On Dec. 12, TechCrunch reported that the Chinese search engine Baidu, the mainland’s largest, was expected to make a significant investment in Uber. On Dec. 17, following a Beijing meeting involving Kalanick and Baidu chief executive and chairman Robin Lee, Uber made a commitment to connect the search engine’s map and mobile-search features with its app. At the time of the arrangement, Uber existed in eight Chinese mainland cities.

Source: Inc. Magazine

Worldwide problems

Uber faces multiple legal and regulatory challenges as it expands in the United States and elsewhere.

  • Safety
    On Tuesday Jan.13, a New Delhi court charged an Uber cab driver  with rape, kidnapping, and criminal intimidation in a case that has renewed a national fury over chronic sexual violence in India. Authorities are still investigating whether Uber should also be charged.

    • Protests
      TechCrunch reported cab drivers in Paris attacked an Uber driver’s car near Charles de Gaulle Airport, protesting competition from the transportation startup in June 2014. After that, in a concerted action, taxis blocked roads in major European cities in protest against what they perceived as a threat to their livelihoods by companies like Uber. The cabbies contended that Uber and similar smartphone app-based services have an unfair advantage because they are not subject to the same kinds of fees and regulations placed on taxis.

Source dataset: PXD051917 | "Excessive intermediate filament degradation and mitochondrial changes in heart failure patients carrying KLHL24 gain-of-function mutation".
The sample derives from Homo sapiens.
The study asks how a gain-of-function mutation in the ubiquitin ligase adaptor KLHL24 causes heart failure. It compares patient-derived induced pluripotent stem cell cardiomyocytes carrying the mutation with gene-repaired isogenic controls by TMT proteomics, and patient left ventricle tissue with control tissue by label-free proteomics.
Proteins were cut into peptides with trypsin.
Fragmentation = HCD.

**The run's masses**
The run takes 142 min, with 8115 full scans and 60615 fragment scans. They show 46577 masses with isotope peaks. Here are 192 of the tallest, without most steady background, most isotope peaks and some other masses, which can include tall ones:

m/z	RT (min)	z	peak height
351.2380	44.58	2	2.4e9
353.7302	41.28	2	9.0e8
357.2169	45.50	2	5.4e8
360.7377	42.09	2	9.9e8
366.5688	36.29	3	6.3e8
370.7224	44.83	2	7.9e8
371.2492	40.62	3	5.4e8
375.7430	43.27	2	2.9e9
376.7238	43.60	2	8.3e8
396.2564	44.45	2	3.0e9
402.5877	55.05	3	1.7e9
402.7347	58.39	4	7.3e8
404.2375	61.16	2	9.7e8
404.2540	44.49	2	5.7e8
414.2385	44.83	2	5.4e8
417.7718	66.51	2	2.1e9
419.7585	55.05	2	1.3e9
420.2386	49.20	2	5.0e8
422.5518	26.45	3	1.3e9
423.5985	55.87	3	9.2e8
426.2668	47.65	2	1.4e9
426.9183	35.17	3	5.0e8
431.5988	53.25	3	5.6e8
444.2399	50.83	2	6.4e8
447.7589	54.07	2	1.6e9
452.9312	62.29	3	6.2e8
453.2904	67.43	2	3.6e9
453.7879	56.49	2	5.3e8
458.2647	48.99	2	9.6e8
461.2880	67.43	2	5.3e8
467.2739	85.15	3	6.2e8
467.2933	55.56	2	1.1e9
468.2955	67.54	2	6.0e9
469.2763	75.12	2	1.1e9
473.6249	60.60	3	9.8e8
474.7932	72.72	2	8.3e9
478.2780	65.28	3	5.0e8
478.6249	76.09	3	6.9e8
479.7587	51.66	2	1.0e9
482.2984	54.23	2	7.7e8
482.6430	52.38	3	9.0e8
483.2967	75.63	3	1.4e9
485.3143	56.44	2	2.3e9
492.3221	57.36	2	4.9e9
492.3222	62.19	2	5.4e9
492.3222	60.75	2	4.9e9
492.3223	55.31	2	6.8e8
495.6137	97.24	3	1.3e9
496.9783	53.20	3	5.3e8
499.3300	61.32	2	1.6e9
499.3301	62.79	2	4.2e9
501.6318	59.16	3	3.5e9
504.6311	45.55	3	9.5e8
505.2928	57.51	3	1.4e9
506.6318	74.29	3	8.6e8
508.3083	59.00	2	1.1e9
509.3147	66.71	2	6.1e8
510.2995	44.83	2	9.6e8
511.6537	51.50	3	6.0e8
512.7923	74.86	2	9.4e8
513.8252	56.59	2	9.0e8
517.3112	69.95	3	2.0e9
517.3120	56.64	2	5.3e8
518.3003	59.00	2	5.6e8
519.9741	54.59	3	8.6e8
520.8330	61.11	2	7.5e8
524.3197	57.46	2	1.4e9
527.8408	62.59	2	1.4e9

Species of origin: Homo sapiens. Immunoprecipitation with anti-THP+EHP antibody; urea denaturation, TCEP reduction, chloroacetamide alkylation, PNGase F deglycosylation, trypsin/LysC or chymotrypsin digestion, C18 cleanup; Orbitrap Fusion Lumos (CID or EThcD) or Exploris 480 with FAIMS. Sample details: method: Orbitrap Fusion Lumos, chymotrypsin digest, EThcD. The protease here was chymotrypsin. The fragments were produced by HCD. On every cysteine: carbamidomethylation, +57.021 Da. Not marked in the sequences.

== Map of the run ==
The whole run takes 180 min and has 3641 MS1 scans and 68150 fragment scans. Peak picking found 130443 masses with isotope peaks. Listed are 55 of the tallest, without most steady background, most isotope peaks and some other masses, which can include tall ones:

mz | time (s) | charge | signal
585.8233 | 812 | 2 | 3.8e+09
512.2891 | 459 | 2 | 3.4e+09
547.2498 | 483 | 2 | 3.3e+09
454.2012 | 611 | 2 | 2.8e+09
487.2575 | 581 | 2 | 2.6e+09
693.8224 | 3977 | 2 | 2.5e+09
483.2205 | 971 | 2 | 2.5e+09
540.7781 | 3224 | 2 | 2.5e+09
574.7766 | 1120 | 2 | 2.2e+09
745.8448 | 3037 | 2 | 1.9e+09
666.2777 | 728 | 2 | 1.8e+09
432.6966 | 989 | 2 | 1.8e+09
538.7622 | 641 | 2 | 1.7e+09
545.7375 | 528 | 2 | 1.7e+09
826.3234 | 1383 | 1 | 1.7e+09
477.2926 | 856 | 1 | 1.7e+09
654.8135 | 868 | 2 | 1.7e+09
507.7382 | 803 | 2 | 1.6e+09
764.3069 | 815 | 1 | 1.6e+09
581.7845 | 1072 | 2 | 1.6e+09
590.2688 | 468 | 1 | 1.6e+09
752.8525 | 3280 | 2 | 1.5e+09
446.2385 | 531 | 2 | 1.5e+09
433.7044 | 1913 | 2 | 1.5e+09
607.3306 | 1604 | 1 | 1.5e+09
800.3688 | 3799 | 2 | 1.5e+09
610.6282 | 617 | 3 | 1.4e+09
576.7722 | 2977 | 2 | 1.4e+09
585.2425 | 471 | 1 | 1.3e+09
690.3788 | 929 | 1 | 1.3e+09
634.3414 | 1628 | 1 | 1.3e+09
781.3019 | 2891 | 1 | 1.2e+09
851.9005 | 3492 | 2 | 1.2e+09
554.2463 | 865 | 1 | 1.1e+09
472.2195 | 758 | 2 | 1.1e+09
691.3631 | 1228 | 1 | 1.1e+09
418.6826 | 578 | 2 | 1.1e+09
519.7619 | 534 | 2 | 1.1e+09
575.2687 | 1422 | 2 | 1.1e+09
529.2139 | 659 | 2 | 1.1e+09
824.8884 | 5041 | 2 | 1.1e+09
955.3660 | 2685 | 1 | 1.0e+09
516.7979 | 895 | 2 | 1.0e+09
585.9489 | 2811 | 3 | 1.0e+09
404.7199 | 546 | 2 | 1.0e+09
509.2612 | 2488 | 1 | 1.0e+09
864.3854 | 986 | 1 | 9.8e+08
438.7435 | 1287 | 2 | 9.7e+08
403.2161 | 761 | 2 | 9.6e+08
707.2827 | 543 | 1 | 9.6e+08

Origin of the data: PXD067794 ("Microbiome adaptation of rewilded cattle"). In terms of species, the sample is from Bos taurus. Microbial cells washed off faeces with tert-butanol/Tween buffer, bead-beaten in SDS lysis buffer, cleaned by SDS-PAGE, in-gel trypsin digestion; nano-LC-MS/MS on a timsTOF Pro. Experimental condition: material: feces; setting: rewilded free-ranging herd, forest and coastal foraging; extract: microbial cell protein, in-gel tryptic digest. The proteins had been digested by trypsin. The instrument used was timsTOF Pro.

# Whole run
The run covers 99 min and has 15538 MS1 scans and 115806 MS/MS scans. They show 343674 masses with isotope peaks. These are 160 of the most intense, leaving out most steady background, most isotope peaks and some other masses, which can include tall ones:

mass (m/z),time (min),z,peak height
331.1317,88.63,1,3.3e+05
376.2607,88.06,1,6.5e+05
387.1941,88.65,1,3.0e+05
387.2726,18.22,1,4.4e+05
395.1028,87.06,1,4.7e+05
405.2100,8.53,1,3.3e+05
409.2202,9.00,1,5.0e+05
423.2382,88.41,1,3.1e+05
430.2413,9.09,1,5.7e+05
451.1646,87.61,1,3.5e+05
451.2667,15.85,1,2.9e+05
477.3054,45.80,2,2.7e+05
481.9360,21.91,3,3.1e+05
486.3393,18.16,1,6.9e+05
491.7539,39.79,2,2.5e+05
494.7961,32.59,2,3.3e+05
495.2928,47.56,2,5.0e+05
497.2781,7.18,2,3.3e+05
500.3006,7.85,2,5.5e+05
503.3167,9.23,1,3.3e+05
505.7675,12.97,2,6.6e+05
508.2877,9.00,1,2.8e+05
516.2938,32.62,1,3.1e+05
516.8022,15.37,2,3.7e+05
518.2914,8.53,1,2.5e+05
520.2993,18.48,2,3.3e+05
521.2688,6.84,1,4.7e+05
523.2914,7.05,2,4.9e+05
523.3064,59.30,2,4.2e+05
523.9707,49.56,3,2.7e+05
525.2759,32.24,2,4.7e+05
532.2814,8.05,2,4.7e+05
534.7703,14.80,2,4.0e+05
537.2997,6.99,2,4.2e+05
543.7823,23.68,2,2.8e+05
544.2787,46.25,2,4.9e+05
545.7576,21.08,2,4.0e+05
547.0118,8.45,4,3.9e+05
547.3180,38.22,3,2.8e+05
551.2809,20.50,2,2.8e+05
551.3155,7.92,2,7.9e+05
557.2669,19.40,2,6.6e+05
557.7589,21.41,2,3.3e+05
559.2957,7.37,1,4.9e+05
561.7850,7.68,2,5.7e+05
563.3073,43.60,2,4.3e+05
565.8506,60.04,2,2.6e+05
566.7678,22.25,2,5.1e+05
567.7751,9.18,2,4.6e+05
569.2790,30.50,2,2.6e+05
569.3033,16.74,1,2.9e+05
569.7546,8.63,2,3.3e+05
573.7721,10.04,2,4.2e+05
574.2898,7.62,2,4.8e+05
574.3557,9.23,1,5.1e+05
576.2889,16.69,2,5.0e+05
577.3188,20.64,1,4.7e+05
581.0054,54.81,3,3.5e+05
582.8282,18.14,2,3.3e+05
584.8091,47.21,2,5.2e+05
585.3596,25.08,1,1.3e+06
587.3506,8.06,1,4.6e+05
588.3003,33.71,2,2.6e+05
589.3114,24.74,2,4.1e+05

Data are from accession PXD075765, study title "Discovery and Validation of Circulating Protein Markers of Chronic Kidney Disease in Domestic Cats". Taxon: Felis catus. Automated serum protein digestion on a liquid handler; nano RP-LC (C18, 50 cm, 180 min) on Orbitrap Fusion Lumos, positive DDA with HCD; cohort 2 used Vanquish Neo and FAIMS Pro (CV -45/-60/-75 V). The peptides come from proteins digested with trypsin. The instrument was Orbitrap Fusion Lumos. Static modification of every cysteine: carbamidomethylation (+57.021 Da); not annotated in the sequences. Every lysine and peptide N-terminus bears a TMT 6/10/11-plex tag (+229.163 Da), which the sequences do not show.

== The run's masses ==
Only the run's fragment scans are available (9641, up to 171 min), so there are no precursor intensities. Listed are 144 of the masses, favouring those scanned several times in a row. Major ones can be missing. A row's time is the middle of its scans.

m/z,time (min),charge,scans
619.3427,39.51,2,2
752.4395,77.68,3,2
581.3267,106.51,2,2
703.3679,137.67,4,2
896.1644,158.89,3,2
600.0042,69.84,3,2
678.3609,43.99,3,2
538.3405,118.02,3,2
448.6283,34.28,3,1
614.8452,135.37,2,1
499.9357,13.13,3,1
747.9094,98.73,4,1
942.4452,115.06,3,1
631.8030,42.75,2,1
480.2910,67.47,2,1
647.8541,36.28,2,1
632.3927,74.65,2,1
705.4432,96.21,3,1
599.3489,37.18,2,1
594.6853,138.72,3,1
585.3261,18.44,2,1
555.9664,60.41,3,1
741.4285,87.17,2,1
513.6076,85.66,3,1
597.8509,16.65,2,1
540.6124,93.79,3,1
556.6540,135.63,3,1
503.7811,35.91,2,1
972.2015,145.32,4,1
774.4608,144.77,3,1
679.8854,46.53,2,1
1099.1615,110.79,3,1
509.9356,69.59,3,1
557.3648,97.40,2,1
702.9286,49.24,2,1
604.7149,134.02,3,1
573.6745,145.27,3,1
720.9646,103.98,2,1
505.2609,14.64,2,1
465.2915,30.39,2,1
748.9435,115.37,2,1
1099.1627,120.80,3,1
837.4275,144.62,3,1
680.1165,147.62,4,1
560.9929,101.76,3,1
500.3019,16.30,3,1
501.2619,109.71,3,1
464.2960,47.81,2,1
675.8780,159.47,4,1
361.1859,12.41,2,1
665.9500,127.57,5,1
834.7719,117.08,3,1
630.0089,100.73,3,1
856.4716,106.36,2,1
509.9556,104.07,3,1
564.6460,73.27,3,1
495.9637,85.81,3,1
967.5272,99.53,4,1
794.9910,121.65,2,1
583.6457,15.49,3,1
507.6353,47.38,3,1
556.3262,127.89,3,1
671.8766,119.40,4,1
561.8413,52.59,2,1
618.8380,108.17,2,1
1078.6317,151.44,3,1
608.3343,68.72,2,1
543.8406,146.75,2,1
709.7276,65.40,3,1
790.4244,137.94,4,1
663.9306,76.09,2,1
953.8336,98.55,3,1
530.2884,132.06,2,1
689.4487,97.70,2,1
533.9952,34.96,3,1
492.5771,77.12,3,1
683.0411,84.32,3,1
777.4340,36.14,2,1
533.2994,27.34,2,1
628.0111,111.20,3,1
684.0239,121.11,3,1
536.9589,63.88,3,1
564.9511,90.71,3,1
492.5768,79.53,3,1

• Sabotage against competitors
      Uber’s big competitor Lyft reported to CNN Money that 177 Uber employees had ordered and cancelled approximately 5,560 rides since October 2013. The CNN Money report identified one Lyft passenger who canceled 300 rides from May 26 to June 10, 2014, and was identified as an Uber recruiter by seven different Lyft drivers.
    • Threatening journalists
      At a private dinner in November 2014, Emil Michael, senior vice president of Uber, suggested that Uber hire a team of opposition researchers and journalists, with a million-dollar budget, to dig into the personal lives and backgrounds of media figures who reported negatively about Uber. But later on, Michael and Uber’s CEO apologized for that, according to Buzzfeed.

     


    Ari Zoldan of Quantum Networks discusses possibility of an Uber IPO

    Uber now operates in 200 cities in 53 countries and has faced problems around the world including regulatory and legal hurdles, protests, and lawsuits. CCTV America’s Michelle Makori interviewed Ari Zoldan, CEO of telecom company Quantum Networks, about the possibility of seeing a $40 billion Uber IPO while many issues remain unsettled.

  • Ari Zoldan of Quantum Networks discusses possibility of an Uber IPO

    Ari Zoldan of Quantum Networks discusses possibility of an Uber IPO

    Uber now operates in 200 cities in 53 countries and has faced problems around the world including regulatory and legal hurdles, protests, and lawsuits. CCTV America's Michelle Makori interviewed Ari Zoldan, CEO of telecom company Quantum Networks, about the possibility of seeing a $40 billion Uber IPO while many issues remain unsettled.